This blog covers everything except sports and gardening, unless we find a really good link about using dead professional bowlers for mulch. The author is a StarTribune columnist, has been passing off fiction and hyperbole as insight since 1997, has run his own website since the Jurassic era of AOL, and was online when today’s college sophomores were a year away from being born. So get off his lawn.
What did awful people do before the internet? Robin Williams’ daughter, Zelda, has written this on her Instagram account:
I will be leaving this account for a but while I heal and decide if I'll be deleting it or not. In this difficult time, please try to be respectful of the accounts of myself, my family and my friends. Mining our accounts for photos of dad, or judging me on the number of them is cruel and unnecessary.
The question is whether the Internet created these people by providing anonymity and celebrating a lulz culture, or whether they always existed but had nothing to do with the curdled thoughts that rattled around their empty heads. Perhaps both. Doesn’t matter. It makes you want a separate internet just for the decent.
There's a Gawker story about the matter, but, well, it's a bit difficult to see a Gawker site getting het up over trolls. Better to read her own words, here.
AD OF THE DAY This is a nice restorative pick-you-up: a TV dad who’s not a stupid oaf!
MUSIC There was a schism, and it was deep, and two camps faced each other across the great divide:
In any case, Never Mind the Bollocks, Here’s The Sex Pistols came out two days after my 11th birthday and that confusion ended. Instantly. If you were all “punk rock,” then you had no time for progrock bands. You hated them. They were all totally unredeemably bleep. (All of them, except for maybe King Crimson. Robert Fripp, now he was cool.)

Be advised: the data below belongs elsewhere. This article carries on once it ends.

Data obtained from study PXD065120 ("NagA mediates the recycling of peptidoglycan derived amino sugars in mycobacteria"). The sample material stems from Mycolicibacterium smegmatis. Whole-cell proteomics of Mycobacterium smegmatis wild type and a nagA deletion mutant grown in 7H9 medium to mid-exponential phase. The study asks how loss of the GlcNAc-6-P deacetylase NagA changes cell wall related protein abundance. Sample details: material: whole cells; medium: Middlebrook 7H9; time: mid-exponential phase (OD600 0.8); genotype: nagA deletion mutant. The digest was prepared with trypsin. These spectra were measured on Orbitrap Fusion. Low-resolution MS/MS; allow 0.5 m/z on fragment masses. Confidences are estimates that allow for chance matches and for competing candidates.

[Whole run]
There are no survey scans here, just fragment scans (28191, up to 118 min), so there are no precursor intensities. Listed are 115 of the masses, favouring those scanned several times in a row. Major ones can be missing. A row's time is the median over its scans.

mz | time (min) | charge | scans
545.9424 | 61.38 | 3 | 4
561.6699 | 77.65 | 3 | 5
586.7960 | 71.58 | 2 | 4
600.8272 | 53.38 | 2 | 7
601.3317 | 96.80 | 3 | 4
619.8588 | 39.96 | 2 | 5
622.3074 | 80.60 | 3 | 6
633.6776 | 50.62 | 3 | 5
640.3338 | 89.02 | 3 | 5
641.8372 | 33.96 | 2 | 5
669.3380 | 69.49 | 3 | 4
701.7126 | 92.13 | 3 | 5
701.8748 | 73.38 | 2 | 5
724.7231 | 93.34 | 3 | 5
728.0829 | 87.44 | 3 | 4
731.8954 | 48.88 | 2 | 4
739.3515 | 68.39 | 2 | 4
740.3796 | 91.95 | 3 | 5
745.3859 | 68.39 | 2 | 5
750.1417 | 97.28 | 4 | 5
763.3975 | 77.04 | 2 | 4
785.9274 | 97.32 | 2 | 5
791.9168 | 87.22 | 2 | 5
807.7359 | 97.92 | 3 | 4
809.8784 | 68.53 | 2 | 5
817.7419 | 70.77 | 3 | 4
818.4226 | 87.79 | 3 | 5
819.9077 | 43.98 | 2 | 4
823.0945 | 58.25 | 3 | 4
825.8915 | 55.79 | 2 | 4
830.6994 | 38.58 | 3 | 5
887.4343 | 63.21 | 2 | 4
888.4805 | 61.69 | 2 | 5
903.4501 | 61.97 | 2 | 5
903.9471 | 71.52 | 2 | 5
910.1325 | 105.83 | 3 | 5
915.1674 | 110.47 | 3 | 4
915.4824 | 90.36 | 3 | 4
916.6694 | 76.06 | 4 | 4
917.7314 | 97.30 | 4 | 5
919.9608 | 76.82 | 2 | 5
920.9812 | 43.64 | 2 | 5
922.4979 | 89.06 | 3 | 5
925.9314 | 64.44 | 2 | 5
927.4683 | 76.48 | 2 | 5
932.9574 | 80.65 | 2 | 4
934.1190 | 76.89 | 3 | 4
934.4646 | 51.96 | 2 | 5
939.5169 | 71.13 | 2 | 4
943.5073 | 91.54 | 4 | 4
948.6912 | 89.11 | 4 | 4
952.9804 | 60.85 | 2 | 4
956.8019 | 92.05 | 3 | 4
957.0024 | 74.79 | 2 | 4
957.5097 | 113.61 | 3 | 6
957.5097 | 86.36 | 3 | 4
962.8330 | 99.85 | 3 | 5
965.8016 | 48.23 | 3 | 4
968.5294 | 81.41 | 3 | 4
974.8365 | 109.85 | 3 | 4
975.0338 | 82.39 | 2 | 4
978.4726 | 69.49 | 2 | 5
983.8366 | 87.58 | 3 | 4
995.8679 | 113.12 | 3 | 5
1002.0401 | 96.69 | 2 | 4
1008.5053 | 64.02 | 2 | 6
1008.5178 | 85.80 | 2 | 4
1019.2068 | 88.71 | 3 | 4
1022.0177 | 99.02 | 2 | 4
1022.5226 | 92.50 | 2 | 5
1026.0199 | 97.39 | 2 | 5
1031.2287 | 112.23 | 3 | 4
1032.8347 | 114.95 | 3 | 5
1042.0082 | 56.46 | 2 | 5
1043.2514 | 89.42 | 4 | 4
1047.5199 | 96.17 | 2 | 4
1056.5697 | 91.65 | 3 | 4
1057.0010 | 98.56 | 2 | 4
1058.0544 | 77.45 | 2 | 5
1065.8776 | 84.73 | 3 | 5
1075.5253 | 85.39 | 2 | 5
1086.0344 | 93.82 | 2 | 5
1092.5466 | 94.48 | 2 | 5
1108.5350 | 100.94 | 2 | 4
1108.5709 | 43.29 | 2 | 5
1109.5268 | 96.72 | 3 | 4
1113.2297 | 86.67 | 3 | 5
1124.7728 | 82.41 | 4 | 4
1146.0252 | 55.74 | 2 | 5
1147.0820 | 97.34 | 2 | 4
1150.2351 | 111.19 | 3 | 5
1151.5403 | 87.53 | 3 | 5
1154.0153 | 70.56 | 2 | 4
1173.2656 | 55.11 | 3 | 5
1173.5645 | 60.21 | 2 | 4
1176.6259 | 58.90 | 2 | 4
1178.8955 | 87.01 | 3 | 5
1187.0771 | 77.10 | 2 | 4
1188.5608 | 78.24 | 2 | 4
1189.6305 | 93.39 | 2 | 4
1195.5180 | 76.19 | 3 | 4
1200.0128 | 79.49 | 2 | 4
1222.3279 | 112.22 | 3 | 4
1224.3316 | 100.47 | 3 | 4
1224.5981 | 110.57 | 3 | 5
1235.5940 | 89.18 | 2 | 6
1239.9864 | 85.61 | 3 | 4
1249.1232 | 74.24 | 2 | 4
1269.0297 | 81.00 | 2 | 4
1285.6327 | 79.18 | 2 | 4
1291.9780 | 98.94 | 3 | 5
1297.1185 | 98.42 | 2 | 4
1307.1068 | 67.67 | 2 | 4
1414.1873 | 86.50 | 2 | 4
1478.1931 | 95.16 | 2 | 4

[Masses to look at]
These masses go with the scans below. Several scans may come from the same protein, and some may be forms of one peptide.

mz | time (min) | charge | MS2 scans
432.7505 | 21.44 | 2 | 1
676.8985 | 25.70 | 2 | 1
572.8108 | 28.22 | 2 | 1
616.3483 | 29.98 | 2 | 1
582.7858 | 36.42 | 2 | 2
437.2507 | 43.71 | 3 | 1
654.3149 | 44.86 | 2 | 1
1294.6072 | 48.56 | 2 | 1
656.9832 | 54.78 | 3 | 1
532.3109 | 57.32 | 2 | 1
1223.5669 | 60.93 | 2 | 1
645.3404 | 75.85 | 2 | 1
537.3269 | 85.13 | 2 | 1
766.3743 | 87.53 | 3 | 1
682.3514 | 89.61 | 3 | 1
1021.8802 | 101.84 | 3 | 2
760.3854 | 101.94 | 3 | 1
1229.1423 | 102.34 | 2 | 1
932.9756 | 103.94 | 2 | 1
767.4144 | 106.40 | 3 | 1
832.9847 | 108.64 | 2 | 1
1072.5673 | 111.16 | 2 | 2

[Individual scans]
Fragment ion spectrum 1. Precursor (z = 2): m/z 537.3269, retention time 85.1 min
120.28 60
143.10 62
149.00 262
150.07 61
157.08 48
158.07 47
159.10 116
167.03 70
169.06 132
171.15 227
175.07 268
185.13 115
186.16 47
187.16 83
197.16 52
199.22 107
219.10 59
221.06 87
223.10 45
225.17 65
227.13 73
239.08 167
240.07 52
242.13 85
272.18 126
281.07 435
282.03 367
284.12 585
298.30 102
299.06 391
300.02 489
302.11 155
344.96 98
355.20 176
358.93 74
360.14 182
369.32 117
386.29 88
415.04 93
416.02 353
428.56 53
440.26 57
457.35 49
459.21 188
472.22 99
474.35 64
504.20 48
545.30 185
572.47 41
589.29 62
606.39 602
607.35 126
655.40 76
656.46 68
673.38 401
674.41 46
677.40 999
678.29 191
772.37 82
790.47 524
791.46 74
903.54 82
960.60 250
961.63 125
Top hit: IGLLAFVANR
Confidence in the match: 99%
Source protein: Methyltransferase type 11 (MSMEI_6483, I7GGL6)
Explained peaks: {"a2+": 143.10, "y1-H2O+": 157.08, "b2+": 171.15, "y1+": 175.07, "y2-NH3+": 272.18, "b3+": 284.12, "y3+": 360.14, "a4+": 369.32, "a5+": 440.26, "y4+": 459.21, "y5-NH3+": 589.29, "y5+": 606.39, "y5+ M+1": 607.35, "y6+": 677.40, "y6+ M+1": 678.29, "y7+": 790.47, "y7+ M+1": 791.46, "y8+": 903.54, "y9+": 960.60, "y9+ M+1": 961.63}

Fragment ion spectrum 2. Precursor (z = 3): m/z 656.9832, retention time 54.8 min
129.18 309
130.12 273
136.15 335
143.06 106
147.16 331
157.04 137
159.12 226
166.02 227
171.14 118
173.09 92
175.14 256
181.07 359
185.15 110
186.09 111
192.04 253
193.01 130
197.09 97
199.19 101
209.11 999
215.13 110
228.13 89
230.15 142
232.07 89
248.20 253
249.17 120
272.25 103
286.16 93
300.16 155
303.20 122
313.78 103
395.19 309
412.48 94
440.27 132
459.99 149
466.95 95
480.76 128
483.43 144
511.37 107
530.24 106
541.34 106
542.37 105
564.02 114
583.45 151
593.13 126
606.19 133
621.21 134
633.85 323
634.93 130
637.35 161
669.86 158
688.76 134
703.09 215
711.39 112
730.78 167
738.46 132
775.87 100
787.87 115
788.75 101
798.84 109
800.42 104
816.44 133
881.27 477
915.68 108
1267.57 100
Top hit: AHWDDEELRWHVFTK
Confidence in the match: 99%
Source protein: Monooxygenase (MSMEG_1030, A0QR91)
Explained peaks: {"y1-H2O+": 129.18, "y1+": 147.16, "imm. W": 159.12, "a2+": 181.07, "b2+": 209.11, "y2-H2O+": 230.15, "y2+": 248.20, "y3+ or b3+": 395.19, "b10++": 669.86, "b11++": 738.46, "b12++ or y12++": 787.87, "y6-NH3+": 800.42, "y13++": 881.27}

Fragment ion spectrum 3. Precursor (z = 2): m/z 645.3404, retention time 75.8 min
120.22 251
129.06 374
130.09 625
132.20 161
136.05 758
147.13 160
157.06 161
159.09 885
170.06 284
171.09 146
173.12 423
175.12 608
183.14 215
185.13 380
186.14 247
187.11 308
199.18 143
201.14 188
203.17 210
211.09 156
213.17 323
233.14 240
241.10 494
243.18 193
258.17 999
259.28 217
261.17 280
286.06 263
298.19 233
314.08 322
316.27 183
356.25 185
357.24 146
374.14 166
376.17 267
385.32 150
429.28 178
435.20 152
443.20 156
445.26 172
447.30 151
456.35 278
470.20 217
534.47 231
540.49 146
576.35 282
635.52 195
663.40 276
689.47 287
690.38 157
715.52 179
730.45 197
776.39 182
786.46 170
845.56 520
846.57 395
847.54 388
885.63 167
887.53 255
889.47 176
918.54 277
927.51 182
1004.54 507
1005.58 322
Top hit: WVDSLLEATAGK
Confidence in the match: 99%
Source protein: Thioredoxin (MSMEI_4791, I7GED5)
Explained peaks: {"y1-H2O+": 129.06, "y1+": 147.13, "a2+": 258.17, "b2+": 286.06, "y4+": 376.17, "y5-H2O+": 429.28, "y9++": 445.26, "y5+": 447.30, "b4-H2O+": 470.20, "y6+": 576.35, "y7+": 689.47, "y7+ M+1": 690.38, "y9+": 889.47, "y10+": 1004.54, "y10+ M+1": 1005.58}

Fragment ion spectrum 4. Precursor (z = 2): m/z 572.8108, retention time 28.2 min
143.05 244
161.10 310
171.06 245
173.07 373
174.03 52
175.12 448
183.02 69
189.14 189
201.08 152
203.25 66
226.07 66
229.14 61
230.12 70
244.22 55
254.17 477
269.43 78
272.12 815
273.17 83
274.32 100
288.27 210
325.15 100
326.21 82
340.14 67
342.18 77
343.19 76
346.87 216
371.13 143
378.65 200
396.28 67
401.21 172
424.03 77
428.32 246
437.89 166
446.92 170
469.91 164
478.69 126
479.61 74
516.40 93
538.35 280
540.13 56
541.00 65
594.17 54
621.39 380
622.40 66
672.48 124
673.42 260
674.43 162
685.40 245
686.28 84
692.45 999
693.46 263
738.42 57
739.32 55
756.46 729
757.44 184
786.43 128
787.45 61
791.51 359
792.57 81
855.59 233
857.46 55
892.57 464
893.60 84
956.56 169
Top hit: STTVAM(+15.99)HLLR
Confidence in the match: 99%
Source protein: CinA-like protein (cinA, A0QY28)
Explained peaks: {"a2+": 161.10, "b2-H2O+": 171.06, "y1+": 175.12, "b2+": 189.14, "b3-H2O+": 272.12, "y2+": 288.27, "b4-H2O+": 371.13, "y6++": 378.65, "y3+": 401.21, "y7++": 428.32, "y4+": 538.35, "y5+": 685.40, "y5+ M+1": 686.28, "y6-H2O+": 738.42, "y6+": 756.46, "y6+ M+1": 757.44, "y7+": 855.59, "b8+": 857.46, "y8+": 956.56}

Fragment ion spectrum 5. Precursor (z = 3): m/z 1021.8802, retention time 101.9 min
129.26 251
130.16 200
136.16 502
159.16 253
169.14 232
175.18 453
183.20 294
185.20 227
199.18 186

Perhaps if you were eleven they were bleep. (Note: "bleep" not in the original.) Sure, progressive rock was reviled by the punks, but it was reviled by everyone who liked other genres. The only thing anyone could agree on was that progrock was a bloated corpse of a dinosaur in a tar pit on a planet with 10X gravity, and oh by the way jazz-rock was worse. (Phil Collins, the drummer for Genesis, brought the Force into balance by drumming for a progressive jazz-rock group, but that’s another story.)
That’s where “New Wave” came in. Same idea - strip it down, tighten it up, and for heaven’s sake dump the strings. Squeeze, Elvis Costello, Nick Lowe, dozens more. The work holds up. Sid Vicious does not.
Anyway. New Wave influenced prog-rock, in a way; when BeBop Deluxe came out with “Drastic Plastic” in 1979, you could tell that Bill Nelson had decided less is more, and went for a stripped-down, straight-ahead sound. No more vast overlaid guitar symphonies. The very idea of the Heroic Guitar Solo seemed outdated.
This was the stuff in the margins. The main attraction on the radio was still latter-period disco and California studio rock. Punk and New Wave were co-opted and watered down soon enough - the Romantic’s “What I Like About You” was clean and fresh, but it was as much of a Kinks-era throwback as a New Wave template; the Kings’ awful “Switchin’ to Glide” was a signal that the popular version of New Wave was going to be confuse “simplicity” with stupidity. Add Loverboy, and the rise of Hair Metal ensured that bro-friendly head-bobbing RAWK was going to rule, not smart nervy works by good songwriters.
(Note: in the mid-80s, the radio stations played “Everybody’s Working for the Weekend” at 5 PM on Friday, and yes, I turned it up to 11.)
ANYWAY. In the comments for the article - which is about learning to appreciate progressive rock, by the way - there’s the proggiest comment ever:
I was never vocally opposed to prog back then, but I never particularly liked Yes, something about Jon Anderson's vocals annoyed me. Other than Crimson I tended to like non-UK prog bands: Magma, Goblin, Zappa (face it, he was 'prog': what other rock band was stealing from Stravinsky in 1967?) Arguably even Can was prog, since two members studied with Stockhausen.
Yeah, and it showed. Magma! Good Lord, Magma? They sang in an invented language about some incomprehensible sci-fi story. If they’d been big and mainstream, the inevitable response wouldn’t have been Punk, boiling up from the clubs. It would have been disco. Because it was fun and had one objective: happy dancing.
Nothing since then has been about happy dancing, but that’s another rambling entry.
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